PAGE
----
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State employees, teachers to take brunt of pension crisis
Funding Kentucky's retirement system.

At a recent meeting of the Purchase Area Development District, a powerpoint presentation showed the levels of funding for the eight retirement programs run by the state. The outlook is bleakest for state retirees. Legislative pensions were shown to be 85% funded. Murray Mayor Jack Rose joked that the charts were wrong because legislative retirement was funded up to 99%.

Pensions in Kentucky regarded as the "inviolable contract" are under siege. Supporters of Governor Bevin's position on converting retirement to a 401K plans believe that changing times require changing retirement plans. Retirees and state workers strenuously disagree.

Fueling the distress many of them are feeling is the release of a 113 page report "Pension Performance and Best Practices Analysis" prepared for Kentucky by Public Finance Management (PFM ) in conjunction with PRM Consulting Group, Inc. and Stites Harbison PLLC. The report, one of three, focuses on saving money on retirees, present and future. (The report is linked at "more" below. Readers, especially those on any state, local or educational payroll, are strongly advised to download and read the report for themselves.)

Among the recommendations are:

  • "Maintain the provision for retirement at age 55 for Tier 1 and 60 for Tiers 2 and 3, but eliminate eligibility for normal retirement at any age with 25 years of service.." Page 54
  • University and nonuniversity employees - Social Security (generally not nowprovided for non-University members)

Primary outcomes: Defined Contribution: 2% minimum employer contribution + 50% match on first 6% optional employee contribution above a 3% minimum employee contribution (i.e. 5% employer maximum, 14% total maximum)

  • No conversion of accrued sick leave, compensatory or any other leave time to pension benefits.Sick leave to be taken before retirement.

Other Adjustments KERS- NH, CERS-NH, JFRS

  • For Tiers 1 and 2, freeze accrued benefit associated with prior service protected at levels based on plan and date of hire, with no further accrual (although the benefit value will increase as the final average salary component of the defined benefit formula increases)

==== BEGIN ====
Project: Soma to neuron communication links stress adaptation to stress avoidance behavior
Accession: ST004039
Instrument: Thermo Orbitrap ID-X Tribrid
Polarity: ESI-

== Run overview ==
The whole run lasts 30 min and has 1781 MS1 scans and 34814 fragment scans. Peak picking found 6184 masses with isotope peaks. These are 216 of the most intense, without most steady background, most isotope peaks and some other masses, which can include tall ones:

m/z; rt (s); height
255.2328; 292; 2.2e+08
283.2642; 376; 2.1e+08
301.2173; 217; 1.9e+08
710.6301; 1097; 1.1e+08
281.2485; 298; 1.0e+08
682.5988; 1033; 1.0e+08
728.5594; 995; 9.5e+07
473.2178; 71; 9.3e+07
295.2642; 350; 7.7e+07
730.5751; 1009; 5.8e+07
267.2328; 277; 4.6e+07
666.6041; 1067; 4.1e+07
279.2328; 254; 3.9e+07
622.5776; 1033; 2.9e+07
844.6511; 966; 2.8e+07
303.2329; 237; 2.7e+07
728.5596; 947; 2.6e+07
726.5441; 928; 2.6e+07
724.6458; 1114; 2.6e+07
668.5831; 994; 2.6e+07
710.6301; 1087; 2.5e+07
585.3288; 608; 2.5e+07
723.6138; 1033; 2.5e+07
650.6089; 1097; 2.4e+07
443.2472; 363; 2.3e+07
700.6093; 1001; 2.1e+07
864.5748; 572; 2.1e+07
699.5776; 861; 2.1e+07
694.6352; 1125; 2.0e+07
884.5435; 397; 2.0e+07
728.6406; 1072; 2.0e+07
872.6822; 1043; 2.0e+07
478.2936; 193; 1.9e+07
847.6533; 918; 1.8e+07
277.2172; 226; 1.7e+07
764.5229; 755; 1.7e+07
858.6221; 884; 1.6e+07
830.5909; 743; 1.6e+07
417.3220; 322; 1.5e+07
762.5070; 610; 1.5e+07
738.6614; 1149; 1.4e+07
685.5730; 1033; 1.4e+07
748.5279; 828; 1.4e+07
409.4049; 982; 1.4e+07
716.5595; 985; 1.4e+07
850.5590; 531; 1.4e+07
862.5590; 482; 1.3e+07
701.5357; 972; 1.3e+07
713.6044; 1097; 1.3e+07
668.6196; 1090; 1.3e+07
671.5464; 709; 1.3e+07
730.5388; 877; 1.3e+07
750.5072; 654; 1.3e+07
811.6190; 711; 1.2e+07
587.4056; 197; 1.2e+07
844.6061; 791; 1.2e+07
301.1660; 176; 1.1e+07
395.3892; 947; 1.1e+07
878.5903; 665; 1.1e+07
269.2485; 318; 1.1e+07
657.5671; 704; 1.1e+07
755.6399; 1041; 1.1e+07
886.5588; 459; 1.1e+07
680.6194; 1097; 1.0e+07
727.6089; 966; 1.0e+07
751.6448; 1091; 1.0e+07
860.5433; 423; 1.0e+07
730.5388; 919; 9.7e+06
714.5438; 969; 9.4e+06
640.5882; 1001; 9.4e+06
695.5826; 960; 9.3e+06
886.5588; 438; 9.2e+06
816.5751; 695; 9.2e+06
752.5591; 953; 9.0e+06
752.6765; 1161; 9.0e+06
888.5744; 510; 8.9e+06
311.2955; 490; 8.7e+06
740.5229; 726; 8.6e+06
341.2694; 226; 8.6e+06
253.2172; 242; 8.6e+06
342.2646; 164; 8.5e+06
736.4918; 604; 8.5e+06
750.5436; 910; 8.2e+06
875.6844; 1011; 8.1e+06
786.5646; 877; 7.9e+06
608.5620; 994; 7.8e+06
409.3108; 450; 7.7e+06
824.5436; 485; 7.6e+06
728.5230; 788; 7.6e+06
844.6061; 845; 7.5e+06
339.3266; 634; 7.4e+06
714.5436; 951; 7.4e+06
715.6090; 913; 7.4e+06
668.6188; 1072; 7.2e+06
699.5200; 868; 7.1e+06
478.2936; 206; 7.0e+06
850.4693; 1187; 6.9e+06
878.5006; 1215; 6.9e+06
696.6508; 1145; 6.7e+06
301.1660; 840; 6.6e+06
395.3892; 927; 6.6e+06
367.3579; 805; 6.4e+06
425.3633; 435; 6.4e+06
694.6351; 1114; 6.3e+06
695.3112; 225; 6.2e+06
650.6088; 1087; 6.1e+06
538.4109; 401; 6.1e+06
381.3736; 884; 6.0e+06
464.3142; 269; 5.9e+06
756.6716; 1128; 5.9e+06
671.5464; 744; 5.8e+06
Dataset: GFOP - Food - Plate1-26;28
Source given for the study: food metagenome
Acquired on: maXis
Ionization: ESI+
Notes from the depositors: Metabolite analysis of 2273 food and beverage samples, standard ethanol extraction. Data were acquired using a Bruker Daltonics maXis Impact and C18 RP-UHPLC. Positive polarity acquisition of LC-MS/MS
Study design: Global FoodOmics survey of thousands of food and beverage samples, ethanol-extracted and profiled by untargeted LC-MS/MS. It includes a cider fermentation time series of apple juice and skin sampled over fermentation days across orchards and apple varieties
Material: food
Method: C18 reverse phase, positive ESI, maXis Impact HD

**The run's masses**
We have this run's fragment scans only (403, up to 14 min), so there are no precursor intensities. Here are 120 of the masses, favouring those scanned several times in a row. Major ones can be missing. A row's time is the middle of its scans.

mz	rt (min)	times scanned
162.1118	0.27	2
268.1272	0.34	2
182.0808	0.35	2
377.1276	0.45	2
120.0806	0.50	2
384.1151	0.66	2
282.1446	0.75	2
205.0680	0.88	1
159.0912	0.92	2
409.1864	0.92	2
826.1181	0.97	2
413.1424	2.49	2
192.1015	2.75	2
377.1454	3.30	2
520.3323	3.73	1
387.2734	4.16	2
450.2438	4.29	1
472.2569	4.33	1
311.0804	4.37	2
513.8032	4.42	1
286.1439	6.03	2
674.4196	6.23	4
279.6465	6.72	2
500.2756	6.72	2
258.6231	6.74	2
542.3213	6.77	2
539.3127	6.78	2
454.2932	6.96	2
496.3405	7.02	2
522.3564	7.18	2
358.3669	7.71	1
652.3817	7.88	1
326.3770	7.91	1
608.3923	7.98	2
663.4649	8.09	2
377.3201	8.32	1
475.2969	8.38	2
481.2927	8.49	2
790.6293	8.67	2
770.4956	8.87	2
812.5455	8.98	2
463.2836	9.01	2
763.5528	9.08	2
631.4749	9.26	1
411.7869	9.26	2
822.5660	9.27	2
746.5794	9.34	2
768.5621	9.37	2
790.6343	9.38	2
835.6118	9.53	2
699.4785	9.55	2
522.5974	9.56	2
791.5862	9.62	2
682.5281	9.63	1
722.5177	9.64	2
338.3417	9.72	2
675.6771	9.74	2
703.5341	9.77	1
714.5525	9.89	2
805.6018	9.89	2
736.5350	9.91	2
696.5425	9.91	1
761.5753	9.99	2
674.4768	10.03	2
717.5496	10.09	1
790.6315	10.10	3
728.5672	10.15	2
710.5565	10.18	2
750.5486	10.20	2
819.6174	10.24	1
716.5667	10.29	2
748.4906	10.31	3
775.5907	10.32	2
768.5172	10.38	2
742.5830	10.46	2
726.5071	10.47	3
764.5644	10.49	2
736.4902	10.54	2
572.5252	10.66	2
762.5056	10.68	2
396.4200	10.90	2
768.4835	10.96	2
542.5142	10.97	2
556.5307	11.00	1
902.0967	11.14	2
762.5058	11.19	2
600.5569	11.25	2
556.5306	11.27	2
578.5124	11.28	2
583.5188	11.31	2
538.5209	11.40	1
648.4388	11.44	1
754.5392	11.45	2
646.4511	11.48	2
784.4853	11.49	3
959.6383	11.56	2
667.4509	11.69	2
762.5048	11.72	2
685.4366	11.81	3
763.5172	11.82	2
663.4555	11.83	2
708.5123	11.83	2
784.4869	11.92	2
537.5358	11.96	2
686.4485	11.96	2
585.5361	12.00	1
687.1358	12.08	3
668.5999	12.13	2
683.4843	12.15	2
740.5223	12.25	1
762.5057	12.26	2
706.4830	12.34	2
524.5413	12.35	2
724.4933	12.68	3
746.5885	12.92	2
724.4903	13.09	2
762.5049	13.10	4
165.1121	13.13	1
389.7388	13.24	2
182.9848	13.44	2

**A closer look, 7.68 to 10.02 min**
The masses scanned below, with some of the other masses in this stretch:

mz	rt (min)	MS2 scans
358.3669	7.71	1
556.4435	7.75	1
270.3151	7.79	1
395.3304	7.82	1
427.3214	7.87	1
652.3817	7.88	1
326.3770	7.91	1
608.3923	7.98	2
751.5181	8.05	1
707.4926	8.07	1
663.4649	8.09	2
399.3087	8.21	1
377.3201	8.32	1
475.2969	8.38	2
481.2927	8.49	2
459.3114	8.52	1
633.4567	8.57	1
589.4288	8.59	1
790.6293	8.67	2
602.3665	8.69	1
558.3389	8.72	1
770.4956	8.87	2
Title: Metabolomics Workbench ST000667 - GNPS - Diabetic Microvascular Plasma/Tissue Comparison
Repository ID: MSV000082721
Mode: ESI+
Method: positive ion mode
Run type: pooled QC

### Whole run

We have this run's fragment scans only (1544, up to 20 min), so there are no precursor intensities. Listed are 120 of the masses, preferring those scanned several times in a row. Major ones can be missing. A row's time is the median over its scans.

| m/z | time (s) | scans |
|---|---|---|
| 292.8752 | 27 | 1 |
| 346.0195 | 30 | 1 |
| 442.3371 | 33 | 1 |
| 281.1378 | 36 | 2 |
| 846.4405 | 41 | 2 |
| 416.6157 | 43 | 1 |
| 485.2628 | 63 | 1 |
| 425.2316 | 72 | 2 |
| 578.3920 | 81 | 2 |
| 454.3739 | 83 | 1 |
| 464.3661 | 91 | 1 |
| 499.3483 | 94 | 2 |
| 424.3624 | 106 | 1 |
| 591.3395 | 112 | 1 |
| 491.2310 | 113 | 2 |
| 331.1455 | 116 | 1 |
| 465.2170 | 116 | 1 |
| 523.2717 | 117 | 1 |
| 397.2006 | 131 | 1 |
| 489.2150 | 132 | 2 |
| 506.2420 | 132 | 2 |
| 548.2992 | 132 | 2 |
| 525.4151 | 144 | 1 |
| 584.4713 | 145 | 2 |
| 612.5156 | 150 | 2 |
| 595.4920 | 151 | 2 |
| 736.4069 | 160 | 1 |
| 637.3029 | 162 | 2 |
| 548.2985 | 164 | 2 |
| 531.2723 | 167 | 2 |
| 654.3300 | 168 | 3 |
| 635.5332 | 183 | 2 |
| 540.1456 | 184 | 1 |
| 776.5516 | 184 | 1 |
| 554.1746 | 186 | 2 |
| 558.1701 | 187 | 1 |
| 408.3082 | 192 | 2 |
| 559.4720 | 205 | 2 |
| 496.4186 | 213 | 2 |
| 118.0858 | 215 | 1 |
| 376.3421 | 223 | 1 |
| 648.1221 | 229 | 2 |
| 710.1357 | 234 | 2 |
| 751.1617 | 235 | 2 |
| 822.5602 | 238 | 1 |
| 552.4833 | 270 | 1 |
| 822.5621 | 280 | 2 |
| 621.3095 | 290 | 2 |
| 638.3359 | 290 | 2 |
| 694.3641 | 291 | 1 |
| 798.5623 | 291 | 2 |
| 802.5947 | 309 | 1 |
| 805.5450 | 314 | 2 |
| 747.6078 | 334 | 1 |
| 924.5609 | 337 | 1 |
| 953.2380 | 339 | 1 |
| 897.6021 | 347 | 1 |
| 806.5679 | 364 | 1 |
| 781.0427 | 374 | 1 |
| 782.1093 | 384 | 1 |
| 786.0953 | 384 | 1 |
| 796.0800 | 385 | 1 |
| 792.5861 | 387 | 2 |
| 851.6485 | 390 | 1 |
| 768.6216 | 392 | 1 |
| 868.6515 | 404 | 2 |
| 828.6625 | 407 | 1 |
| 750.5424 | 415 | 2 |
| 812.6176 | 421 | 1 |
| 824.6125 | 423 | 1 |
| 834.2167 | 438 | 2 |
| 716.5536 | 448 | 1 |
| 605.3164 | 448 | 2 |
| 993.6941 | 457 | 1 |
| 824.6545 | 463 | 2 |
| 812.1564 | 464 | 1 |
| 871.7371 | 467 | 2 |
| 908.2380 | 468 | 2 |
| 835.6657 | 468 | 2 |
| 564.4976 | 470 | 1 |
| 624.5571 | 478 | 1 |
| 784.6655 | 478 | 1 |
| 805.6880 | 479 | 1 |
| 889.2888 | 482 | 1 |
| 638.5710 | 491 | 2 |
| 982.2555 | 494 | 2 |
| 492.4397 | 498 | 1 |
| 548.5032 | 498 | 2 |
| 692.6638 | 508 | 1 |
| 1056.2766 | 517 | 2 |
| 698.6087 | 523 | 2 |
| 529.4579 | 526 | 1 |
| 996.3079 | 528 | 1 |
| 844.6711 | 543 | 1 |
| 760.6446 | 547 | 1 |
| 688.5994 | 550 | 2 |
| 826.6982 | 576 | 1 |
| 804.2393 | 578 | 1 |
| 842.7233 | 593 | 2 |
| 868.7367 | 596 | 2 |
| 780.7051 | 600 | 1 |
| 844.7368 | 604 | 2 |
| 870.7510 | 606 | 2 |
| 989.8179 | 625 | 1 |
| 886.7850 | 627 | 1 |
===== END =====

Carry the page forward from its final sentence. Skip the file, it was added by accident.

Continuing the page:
• Tier 3 members would see the account value of their accrued cash balance benefit rolled over into the new defined contribution plan.
  • Normal retirement age of 65 would apply (employees can retire earlier with an actuarially reduced benefit).
  • No conversion of accrued sick, compensatory, and any other leave time toward pension benefit.

.Of special interest to Kentucky school districts is a change for new hires, defined as employees hired in 2014 and after. Presently, teachers are not eligible for social security. That has proven a mixed blessing: school boards and teachers aren't tapped to pay into the federal system. But on retirement, teachers realize they are totally dependent on the Kentucky Teacher Retirement System (KTRS).

The report recommends a change to that plan:

"In addition to the fiscal impacts illustrated above, the enrollment of teacher new hires in Social Security is estimated to have gradually building financial impacts on local School Board employers. The estimated Social Security employer tax paid by School Boards in total is approximately $11 million in the initial year, increasing by roughly $10 million per year for the first ten years thereafter.

The estimated contribution paid by School Boards in FY 2029 is $136 million, further increasing to $201 million by FY 2034." Report, page 110

One of the biggest changes for teachers is the recommendation that no one retires with full benefits after 25 years of service, The choice for those who desire to do so is to take a reduced amount or wait to get benefits at age 65.

The report does not address increasing state revenue to offset the deficit. That should not come as a surprise. It's not what the report preparers were asked to write.

Kentucky's retirement system struggles with return on investment issues despite the fact that the stock market has tripled, rising from a low in 2008 of 7350 to 21000 in 2017. As of this writing, there have been few, if any, negative consequences for those running the system.

Governor Bevin hasn't issued a call for a special session yet. That's predicted for either October or November and will cost Kentucky taxpayers $70,000 a day.

Retirements of government employees has jumped since the issuance of the reports. Potential retirees are being told to get out now at whatever benefit is available or wait and see what the General Assembly will do. Many are opting not to wait. While lawsuits will surely follow legislative action, there is zero assurance that state employees will prevail in the judicial system.

As one retiree remarked ruefully, "Whatever happens is in place. Not much the courts can or will do to roll back.."

Already protests and letter writing campaigns are being organized. Those wishing to make their opinions known can find their legislator at Find Your Legislator.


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